At a glanceExpert’s Rating
Pros12 ports, inc 3 display portsTwo 30W, 10Gbps USB-C portsUp to four external 4K displays at 60HzPower buttonConsExpensiveJust one downstream Thunderbolt 4 portLow-charge USB-A portsNo card reader slots or audio portNot for MacsOur Verdict
Impressive four-display support for Windows, and two mighty 30W USB-C ports impress but this dock is found lacking elsewhere.
Price When Reviewed
Best Prices Today: Anker 778 Thunderbolt Docking Station (12-in-1, Thunderbolt 4)
Anker’s latest laptop dock doesn’t expressly label itself as “Thunderbolt 4” because it is backwards compatible with Thunderbolt 3 and USB4 devices (and even USB-C laptops), too. But rest assured that the Anker 778 Thunderbolt Docking Station is very much a fully certified full-steam ahead 40Gbps Thunderbolt 4 dock.
A tough, almost foreboding design shows this docking station means business. All black, with an almost brutalist server-rack aesthetic, it stands out among the competition.
This Thunderbolt 4 dock is aimed at the Windows user looking to connect multiple external displays. It offers just one downstream 40Gbps Thunderbolt 4 (TB4) port but three displays ports (one HDMI and two DisplayPort).
Specs and features
The Anker 778 Thunderbolt Docking Station has 12 ports, one of which (the upstream 40Gbps Thunderbolt 4 port) is used for the single-cable connection to the computer.
One upstream Thunderbolt 4 port (40Gbps, 100W)One downstream Thunderbolt 4 port (40Gbps, 15W)Two DisplayPort 1.4 video portsOne HDMI 2.1 portTwo USB-C ports (10Gbps, 30W)Two USB-A ports (5Gbps, 4.5W)Two USB-A ports (480Mbps, 2.5W)Gigabit Ethernet180W power supply
Dominik Tomaszewski / Foundry
The inclusion of three display ports shows who this docking station is aimed at: users who want to add multiple external displays to their computer.
Windows users can connect up to four 4K displays at 60Hz. If you want a fewer but higher resolution screens you need to use that single downstream TB4 port that supports a 6K display at 60Hz.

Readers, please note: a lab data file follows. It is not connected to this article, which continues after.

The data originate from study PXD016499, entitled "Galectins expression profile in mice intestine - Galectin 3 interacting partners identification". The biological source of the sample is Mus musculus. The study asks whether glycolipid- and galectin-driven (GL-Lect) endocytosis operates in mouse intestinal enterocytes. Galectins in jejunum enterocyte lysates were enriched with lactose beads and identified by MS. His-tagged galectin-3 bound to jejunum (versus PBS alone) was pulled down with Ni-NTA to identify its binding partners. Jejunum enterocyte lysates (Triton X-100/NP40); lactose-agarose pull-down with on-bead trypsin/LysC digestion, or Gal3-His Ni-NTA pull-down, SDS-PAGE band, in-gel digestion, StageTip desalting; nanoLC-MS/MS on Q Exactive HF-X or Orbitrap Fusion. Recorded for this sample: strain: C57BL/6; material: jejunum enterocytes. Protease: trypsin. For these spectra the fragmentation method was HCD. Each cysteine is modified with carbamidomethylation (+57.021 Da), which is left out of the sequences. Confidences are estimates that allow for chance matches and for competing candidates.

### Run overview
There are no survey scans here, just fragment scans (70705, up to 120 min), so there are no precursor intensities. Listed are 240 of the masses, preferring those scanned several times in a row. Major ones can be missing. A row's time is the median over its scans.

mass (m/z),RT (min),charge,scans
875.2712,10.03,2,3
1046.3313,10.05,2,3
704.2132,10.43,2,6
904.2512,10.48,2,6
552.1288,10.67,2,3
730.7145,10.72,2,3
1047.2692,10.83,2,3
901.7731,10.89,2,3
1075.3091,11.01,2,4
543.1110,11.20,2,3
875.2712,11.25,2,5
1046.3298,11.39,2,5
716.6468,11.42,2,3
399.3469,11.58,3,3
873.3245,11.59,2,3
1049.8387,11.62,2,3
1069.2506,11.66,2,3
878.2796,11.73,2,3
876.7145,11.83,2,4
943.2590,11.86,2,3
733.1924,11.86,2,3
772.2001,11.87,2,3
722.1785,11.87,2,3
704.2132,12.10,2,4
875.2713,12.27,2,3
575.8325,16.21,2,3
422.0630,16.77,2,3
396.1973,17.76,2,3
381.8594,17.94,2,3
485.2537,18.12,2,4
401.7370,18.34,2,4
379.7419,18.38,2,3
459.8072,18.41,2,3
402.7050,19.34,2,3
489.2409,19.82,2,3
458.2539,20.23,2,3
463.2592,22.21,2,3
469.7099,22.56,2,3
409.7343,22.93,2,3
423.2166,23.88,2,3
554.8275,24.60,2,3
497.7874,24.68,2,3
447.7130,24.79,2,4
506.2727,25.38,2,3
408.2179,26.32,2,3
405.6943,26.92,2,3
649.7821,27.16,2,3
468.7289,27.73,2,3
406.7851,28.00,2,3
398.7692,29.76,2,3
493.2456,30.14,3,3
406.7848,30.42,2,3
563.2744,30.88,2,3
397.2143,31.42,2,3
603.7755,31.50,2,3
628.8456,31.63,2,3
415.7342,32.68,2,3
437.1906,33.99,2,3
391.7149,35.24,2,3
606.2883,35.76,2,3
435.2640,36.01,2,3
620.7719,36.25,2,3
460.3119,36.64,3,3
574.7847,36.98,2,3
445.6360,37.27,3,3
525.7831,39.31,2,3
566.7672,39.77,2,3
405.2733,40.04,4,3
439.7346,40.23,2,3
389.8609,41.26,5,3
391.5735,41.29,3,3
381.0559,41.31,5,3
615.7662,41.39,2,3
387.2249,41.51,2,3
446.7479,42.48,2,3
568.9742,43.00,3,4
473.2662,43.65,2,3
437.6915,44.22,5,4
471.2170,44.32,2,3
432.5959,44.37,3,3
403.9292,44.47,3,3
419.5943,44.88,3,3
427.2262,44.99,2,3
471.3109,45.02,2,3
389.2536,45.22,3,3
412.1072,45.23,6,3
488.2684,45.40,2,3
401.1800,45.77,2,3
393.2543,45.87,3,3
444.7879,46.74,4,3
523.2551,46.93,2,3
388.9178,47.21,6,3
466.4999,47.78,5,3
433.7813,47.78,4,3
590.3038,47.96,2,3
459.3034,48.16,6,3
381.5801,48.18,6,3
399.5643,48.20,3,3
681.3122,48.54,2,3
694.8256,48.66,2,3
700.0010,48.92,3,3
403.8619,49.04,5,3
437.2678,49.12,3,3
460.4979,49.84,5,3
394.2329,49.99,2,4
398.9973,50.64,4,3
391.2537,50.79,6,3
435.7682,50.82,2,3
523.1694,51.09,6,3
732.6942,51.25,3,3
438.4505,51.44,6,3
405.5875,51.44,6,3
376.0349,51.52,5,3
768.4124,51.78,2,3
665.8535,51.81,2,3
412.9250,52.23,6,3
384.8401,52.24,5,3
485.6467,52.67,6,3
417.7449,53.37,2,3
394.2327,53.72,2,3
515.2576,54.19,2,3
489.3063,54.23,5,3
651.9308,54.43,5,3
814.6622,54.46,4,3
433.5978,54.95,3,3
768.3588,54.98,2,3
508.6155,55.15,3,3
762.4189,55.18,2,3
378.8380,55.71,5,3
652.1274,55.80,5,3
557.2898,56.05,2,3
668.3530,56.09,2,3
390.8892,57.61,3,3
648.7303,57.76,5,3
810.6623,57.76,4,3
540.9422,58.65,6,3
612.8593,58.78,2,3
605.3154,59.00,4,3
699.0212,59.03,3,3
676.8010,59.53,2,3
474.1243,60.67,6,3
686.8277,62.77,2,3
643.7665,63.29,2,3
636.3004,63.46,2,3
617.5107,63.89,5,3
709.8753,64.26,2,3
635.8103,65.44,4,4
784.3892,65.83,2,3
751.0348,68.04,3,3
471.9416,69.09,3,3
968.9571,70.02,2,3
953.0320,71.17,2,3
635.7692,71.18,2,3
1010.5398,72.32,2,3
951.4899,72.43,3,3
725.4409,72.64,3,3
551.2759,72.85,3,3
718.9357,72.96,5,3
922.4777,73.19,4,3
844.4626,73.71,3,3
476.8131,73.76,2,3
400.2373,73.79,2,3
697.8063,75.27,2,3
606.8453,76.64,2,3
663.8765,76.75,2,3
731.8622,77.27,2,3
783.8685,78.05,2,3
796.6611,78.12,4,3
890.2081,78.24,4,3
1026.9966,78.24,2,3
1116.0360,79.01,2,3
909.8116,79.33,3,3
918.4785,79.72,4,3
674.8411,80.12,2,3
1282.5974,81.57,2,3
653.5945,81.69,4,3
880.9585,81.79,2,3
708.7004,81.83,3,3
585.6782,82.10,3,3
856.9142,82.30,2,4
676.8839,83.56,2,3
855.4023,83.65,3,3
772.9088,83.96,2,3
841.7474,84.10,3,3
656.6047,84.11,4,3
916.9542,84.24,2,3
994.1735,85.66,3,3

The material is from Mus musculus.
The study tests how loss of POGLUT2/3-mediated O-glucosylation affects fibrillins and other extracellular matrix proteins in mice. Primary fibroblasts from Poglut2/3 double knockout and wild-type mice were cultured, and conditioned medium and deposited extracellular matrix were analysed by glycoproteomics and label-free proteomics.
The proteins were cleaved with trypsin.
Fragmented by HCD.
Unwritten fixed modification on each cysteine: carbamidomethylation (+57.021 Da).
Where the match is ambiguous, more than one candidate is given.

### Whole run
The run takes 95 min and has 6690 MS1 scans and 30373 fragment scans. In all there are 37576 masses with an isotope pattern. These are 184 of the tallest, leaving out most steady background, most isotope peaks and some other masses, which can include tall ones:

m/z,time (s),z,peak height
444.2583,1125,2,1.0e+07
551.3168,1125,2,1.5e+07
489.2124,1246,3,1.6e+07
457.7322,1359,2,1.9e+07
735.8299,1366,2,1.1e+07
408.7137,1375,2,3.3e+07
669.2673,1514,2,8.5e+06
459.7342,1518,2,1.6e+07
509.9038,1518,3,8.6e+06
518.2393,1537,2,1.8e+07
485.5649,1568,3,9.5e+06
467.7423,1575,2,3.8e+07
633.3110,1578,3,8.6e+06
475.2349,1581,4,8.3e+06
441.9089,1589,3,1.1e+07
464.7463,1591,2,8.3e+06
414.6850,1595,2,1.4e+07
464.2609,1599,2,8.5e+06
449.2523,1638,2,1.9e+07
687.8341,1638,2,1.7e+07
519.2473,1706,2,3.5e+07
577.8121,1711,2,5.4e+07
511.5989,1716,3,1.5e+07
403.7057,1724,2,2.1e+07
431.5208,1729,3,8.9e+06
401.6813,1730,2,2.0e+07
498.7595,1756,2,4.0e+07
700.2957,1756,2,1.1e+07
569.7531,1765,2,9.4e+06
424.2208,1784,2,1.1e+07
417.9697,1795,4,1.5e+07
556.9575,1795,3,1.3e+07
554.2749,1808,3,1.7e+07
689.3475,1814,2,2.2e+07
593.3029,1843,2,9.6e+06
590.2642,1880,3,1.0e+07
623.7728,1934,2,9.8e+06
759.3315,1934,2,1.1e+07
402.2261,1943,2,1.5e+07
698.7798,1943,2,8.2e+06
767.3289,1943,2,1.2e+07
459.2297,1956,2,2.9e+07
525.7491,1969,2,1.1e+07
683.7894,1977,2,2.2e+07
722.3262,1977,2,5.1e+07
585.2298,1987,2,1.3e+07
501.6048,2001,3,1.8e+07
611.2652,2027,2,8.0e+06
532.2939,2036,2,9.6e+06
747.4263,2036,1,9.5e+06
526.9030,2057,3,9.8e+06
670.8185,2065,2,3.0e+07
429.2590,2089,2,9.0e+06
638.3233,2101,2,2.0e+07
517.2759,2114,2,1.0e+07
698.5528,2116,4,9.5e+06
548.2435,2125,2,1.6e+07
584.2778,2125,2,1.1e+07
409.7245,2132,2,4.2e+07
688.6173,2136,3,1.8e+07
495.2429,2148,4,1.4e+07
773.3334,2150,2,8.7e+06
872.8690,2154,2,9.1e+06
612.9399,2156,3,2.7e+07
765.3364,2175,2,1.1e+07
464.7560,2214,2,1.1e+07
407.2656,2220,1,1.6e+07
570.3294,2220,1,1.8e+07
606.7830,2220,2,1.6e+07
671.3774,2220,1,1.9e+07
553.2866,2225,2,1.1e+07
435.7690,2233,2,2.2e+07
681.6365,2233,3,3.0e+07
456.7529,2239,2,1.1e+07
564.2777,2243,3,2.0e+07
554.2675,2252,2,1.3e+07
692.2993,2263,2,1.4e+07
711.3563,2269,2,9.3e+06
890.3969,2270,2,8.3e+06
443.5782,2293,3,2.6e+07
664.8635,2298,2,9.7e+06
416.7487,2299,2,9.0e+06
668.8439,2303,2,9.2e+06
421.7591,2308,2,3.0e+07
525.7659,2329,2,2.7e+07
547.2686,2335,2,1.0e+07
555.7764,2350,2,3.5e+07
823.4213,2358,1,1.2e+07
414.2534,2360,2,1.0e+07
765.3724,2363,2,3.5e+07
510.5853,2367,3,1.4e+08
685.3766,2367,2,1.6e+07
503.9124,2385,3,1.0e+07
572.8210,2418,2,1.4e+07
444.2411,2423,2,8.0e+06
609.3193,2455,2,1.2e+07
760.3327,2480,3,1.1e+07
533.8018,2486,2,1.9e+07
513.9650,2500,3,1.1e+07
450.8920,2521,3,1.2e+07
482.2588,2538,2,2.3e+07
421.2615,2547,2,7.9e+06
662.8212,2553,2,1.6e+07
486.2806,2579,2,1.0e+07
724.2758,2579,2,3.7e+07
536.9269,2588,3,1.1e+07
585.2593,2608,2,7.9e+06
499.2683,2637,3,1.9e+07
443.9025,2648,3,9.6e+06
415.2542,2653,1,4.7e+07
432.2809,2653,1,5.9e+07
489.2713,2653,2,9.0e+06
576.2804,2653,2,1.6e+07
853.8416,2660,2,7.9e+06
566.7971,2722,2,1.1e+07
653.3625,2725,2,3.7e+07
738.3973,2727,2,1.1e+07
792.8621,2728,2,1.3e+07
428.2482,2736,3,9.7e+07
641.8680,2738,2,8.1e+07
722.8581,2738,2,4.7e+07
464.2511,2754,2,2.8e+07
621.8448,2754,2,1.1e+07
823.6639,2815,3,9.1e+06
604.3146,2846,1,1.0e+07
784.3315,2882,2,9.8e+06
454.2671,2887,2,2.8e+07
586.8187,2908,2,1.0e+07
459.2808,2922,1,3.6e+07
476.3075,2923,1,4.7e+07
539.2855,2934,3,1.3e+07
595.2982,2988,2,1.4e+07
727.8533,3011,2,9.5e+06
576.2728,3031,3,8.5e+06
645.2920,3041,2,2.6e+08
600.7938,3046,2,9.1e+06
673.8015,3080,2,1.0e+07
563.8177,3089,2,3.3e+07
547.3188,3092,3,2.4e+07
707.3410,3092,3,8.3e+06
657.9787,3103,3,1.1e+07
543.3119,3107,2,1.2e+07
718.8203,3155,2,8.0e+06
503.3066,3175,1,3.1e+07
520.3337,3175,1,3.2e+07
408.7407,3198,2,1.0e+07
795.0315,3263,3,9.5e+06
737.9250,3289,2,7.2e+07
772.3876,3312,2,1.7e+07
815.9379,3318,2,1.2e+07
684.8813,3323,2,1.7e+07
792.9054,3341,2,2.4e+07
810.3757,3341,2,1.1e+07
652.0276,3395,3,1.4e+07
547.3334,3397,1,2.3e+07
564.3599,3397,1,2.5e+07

Mac users should avoid the Anker 778, however. Plain M1 and M2 Macs are simply not supported and superior M1/M2 Pro or Max MacBooks can only have two external displays in Mirrored rather than Extended mode using this dock. We’d instead recommend Mac users looks to the Caldigit TS4 or Kensington SD5700T docking stations.
Mac or Windows, if you want to attach numerous Thunderbolt devices, you might be better off with a dock that boasts three downstream TB4 ports, such as the Kensington SD5700T or the Alogic Thunderbolt 4 Blaze. Or consider a Thunderbolt 4 hub that will lack most of the other connectors to focus just on the 40Gbps ports. See our reviews of the best Thunderbolt 4 docks and hubs.
As it is, you can daisy-chain up to six Thunderbolt devices to the sole Thunderbolt 4 port on the Anker 778.
Dominik Tomaszewski / Foundry
USB mixed bag
There are a total of six USB ports: two fast 10Gbps USB-C ports that each offer a very generous 30W of device-charging power; two 5Gbps USB-A ports; and another two USB-A ports that are rated at the slow 480Mbps USB 2.0 standard.
Anker expects people to use the USB 2.0 ports to connect a keyboard and mouse (there’s even icons above them to suggest this), although these are mostly wireless these days.